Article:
5. You can’t avoid that someone else is there. Let’s be honest, your getting photos taken of the two of you. Either way, someone is going to be there, possibly 2 people, besides the two of you. You’ll be hearing the clicking of the camera and probably have some sort of white reflecting screen to help with lighting in some cases. But at least your not forced to kiss or do things in such a way that make it uncomfortable for you. And on top of it you’ll have memories of where you used to hang out and places you loved to go, things you loved to do when you were younger to look back on and share with your kids when you’re older. SO at some level, you’ll have to just pretend they aren’t there, and just focus on who you’re with, and what you’re doing. If you hire a good photographer, it shouldn’t be a problem to capture these candid moments and be yourselves.

Here are some awesome examples that are perfectly candid:
(Photo credits below the images with links to the photographers who captured these shots).

Getting ready together. Photograph from: Elizabeth Anne Designs
Getting coffee at our favorite place. Photograph: Wandering Eye Photography
Hanging out in the square, people watching and talking. Photograph: Donna Cheung
Trying to make the bed in the morning. (obviously leads to pillow fights, lol) Photograph: Bridal Musings
Going for a walk down your favorite neighborhood. Photograph: Wood Note Photography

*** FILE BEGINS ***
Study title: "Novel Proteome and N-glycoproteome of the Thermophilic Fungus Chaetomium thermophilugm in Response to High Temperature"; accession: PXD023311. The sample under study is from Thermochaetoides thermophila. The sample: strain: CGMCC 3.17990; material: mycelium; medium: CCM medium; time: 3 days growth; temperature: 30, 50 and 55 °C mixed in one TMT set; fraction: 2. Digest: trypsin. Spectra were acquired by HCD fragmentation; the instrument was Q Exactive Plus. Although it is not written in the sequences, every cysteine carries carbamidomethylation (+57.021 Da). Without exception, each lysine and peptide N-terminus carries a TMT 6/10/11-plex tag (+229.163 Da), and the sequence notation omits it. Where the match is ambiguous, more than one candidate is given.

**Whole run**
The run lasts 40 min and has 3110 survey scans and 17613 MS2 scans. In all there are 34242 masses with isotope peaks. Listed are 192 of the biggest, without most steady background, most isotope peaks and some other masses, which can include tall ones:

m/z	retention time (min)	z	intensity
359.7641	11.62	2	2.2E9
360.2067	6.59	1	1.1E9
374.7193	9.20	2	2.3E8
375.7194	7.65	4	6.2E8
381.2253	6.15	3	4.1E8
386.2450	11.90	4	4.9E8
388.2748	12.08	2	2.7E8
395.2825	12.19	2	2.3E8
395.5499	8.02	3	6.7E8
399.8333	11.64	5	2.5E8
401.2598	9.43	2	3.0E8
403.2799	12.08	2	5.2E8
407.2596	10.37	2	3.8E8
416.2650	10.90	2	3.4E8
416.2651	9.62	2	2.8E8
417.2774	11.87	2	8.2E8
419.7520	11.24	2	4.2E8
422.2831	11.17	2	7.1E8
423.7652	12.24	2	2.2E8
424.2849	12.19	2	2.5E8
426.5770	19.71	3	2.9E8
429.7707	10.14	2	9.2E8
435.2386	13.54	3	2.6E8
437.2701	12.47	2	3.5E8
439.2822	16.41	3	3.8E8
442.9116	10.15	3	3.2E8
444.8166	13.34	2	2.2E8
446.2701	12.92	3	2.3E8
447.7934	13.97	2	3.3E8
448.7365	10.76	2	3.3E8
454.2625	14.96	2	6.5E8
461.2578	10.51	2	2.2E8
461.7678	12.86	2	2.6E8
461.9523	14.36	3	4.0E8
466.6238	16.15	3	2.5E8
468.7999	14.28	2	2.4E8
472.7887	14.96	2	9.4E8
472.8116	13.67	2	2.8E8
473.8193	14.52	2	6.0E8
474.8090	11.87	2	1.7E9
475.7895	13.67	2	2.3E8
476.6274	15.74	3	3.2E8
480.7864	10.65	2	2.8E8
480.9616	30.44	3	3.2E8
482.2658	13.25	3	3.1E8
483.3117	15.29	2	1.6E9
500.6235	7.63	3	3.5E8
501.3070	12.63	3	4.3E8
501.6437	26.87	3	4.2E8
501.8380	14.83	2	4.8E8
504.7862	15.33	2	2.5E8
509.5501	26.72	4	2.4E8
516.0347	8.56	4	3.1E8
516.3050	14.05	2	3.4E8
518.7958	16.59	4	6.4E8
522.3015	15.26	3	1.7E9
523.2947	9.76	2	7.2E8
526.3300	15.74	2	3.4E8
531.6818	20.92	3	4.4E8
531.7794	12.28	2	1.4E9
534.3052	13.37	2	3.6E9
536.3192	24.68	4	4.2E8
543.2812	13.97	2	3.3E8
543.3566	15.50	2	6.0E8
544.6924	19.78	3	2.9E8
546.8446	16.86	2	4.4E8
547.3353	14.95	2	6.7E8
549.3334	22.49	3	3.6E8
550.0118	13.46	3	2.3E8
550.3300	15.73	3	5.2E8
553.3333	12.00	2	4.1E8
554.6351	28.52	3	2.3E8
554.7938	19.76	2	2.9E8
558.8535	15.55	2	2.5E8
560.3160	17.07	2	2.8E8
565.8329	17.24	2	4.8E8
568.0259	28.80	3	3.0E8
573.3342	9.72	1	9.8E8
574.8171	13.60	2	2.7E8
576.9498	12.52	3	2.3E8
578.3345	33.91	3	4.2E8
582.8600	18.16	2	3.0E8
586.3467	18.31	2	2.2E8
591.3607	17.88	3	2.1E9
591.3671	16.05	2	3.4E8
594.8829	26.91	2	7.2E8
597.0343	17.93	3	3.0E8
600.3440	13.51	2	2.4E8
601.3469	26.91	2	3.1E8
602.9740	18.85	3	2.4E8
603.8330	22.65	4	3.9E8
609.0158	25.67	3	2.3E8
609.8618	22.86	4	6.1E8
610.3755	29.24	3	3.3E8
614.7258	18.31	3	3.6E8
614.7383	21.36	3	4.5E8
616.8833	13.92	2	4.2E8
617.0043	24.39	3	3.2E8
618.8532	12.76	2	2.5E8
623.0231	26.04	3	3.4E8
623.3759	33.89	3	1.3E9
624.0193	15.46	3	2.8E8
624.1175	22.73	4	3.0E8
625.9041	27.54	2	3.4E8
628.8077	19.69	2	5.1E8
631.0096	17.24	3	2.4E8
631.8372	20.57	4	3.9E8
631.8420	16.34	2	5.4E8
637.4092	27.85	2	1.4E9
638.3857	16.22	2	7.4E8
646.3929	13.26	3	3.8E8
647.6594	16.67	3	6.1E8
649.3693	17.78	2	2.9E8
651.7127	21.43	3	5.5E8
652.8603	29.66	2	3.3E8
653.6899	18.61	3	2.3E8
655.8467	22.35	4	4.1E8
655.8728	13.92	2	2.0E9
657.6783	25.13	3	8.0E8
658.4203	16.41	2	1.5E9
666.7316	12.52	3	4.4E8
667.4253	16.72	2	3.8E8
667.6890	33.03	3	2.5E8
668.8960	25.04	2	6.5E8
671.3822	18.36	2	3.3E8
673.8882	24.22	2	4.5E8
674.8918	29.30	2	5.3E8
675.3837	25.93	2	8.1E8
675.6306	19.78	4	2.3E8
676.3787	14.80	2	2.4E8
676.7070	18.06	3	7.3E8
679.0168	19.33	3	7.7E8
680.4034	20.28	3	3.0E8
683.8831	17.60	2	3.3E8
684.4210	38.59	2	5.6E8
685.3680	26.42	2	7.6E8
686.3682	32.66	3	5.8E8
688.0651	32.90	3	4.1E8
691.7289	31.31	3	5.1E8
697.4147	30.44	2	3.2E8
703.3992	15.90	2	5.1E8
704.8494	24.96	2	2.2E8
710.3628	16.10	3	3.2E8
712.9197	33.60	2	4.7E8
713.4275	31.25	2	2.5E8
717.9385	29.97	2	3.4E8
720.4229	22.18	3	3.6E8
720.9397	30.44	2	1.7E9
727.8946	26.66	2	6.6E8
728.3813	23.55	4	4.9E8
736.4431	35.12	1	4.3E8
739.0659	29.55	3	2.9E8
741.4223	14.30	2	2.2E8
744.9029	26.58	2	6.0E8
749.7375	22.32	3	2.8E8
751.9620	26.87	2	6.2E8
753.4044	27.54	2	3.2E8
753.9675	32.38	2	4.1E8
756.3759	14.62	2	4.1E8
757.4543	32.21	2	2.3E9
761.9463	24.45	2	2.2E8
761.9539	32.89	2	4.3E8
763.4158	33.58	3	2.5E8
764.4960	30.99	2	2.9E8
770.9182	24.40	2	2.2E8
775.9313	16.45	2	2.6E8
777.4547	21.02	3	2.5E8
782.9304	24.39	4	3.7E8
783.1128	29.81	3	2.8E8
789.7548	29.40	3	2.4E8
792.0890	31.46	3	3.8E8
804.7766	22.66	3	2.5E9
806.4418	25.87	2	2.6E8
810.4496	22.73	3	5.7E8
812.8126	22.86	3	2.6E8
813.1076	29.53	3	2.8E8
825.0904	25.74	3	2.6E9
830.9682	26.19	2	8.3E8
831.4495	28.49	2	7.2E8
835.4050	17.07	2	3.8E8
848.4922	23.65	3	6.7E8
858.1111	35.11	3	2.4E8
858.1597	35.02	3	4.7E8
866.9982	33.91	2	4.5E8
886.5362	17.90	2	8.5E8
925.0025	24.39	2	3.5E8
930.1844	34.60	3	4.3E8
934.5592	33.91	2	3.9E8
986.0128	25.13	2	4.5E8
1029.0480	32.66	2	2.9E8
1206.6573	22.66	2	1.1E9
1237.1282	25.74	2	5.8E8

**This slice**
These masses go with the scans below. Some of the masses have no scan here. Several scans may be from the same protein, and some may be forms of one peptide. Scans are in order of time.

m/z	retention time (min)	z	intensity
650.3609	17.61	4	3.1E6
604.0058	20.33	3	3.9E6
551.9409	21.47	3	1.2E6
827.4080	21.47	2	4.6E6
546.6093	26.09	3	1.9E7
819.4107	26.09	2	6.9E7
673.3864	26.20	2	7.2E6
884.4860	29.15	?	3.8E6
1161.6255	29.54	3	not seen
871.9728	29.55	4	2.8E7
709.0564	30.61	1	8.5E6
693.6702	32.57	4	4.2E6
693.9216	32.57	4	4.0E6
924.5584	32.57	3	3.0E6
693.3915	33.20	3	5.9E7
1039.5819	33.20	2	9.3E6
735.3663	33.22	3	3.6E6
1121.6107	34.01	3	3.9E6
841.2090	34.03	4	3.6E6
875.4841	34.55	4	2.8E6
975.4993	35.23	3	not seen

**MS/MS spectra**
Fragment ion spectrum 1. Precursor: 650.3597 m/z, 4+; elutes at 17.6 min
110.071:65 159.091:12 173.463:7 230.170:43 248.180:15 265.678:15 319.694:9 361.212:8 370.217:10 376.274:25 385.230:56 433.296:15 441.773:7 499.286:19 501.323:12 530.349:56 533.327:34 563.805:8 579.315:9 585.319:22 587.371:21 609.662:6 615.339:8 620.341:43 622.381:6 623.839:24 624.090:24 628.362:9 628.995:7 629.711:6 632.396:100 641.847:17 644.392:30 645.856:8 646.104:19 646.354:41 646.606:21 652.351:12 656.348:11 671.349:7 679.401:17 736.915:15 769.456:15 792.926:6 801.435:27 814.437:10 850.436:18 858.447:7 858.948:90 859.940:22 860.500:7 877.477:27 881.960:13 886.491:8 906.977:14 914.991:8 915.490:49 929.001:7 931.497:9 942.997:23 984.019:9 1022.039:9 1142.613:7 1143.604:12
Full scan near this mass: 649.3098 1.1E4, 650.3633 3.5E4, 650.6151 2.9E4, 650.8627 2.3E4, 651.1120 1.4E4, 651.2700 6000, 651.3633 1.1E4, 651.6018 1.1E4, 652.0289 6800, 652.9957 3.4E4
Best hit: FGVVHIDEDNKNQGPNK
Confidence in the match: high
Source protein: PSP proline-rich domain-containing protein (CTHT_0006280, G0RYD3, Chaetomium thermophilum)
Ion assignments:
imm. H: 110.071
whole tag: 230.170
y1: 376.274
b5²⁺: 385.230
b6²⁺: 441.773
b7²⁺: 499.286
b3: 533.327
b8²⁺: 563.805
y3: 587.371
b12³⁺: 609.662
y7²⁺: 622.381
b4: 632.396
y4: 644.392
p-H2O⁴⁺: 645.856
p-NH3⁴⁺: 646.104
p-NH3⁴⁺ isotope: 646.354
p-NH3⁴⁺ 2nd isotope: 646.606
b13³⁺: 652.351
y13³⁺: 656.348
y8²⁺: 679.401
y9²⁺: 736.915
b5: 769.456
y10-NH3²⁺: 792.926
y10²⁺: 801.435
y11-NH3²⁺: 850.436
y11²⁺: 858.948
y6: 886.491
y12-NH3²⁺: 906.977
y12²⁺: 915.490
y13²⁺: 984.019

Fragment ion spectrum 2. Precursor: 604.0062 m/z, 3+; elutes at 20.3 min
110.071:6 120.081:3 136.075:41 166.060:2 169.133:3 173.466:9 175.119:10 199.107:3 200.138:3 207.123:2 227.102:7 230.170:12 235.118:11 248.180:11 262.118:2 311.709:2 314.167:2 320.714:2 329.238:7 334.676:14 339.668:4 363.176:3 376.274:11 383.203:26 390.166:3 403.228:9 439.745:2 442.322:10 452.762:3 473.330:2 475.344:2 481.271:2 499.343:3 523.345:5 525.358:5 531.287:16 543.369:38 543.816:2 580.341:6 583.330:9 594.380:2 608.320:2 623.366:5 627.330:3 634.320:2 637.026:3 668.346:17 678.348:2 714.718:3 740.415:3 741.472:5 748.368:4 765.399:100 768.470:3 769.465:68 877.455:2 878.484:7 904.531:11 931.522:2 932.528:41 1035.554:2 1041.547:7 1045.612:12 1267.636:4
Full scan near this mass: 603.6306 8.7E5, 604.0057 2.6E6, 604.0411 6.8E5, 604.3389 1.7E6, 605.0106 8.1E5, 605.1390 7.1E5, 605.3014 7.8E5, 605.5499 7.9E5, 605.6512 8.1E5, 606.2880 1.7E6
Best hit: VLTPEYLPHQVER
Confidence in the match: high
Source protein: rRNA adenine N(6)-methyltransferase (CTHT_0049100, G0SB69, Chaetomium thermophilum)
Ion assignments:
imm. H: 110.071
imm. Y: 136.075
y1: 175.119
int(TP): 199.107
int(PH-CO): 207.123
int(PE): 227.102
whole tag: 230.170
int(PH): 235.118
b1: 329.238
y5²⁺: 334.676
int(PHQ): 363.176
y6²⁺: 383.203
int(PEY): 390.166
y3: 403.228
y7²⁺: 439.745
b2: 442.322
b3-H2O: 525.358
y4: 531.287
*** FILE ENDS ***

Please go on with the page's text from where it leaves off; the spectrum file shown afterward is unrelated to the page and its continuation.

In the end, you’ll capture some natural and really intimate moments that are probably more romantic than any staged kiss or wheat fields. Remember: You’re marrying your partner because you love each other and spending the time you spend with each other doing what YOU DO. So why not capture that. And why not make it more comfortable and a good experience for everyone involved.

I like to leave this with what to me seem’s like the perfect example of what I’m trying to explain in this blog post. Take a look at this couple below, which one of the two shots is the more romantic and intimate shot? Imagine all your photos having that same feel. Natural. Candid. Actions. The most important thing is to compromise, its the first thing you learn in a marriage. In the end you’ll have a keep sake that you’ll be able to cherish forever, and that is real. Be you. Not the trend.

Photograph: Graceology Photography
“Ok hold the dog still, get his attention…ok good…everyone look this way, SMILE!”  verses “CLICK!” Photograph: Graceology Photography

6 thoughts on “Great Expectations – The trends + expectations of social media and weddings

  1. Kallie

    I love how you take the time to educate. Sometimes we just don’t know. Assuming there is only one way to take an engagement session. Same goes for family photos. I prefer the true lifestyle family photos.


  2. shichencoaching

    This was a helpful post in giving couples permission just to be themselves! I think it’s fun to dress up and do something special for your engagement photos, as long as it’s still authentic and represents who you are. Thanks for the tips!


    • nimbidesign

      I totally agree. I have worked with couples who love pop culture, and will do themed weddings like Dr. Who or Star Wars. Its them, its what they love as a couple and brings them together, so if they want to do a light saber fight or death grip choke hold photo for their engagement/wedding photos, let them. LOL Its totally them, and thats the whole point.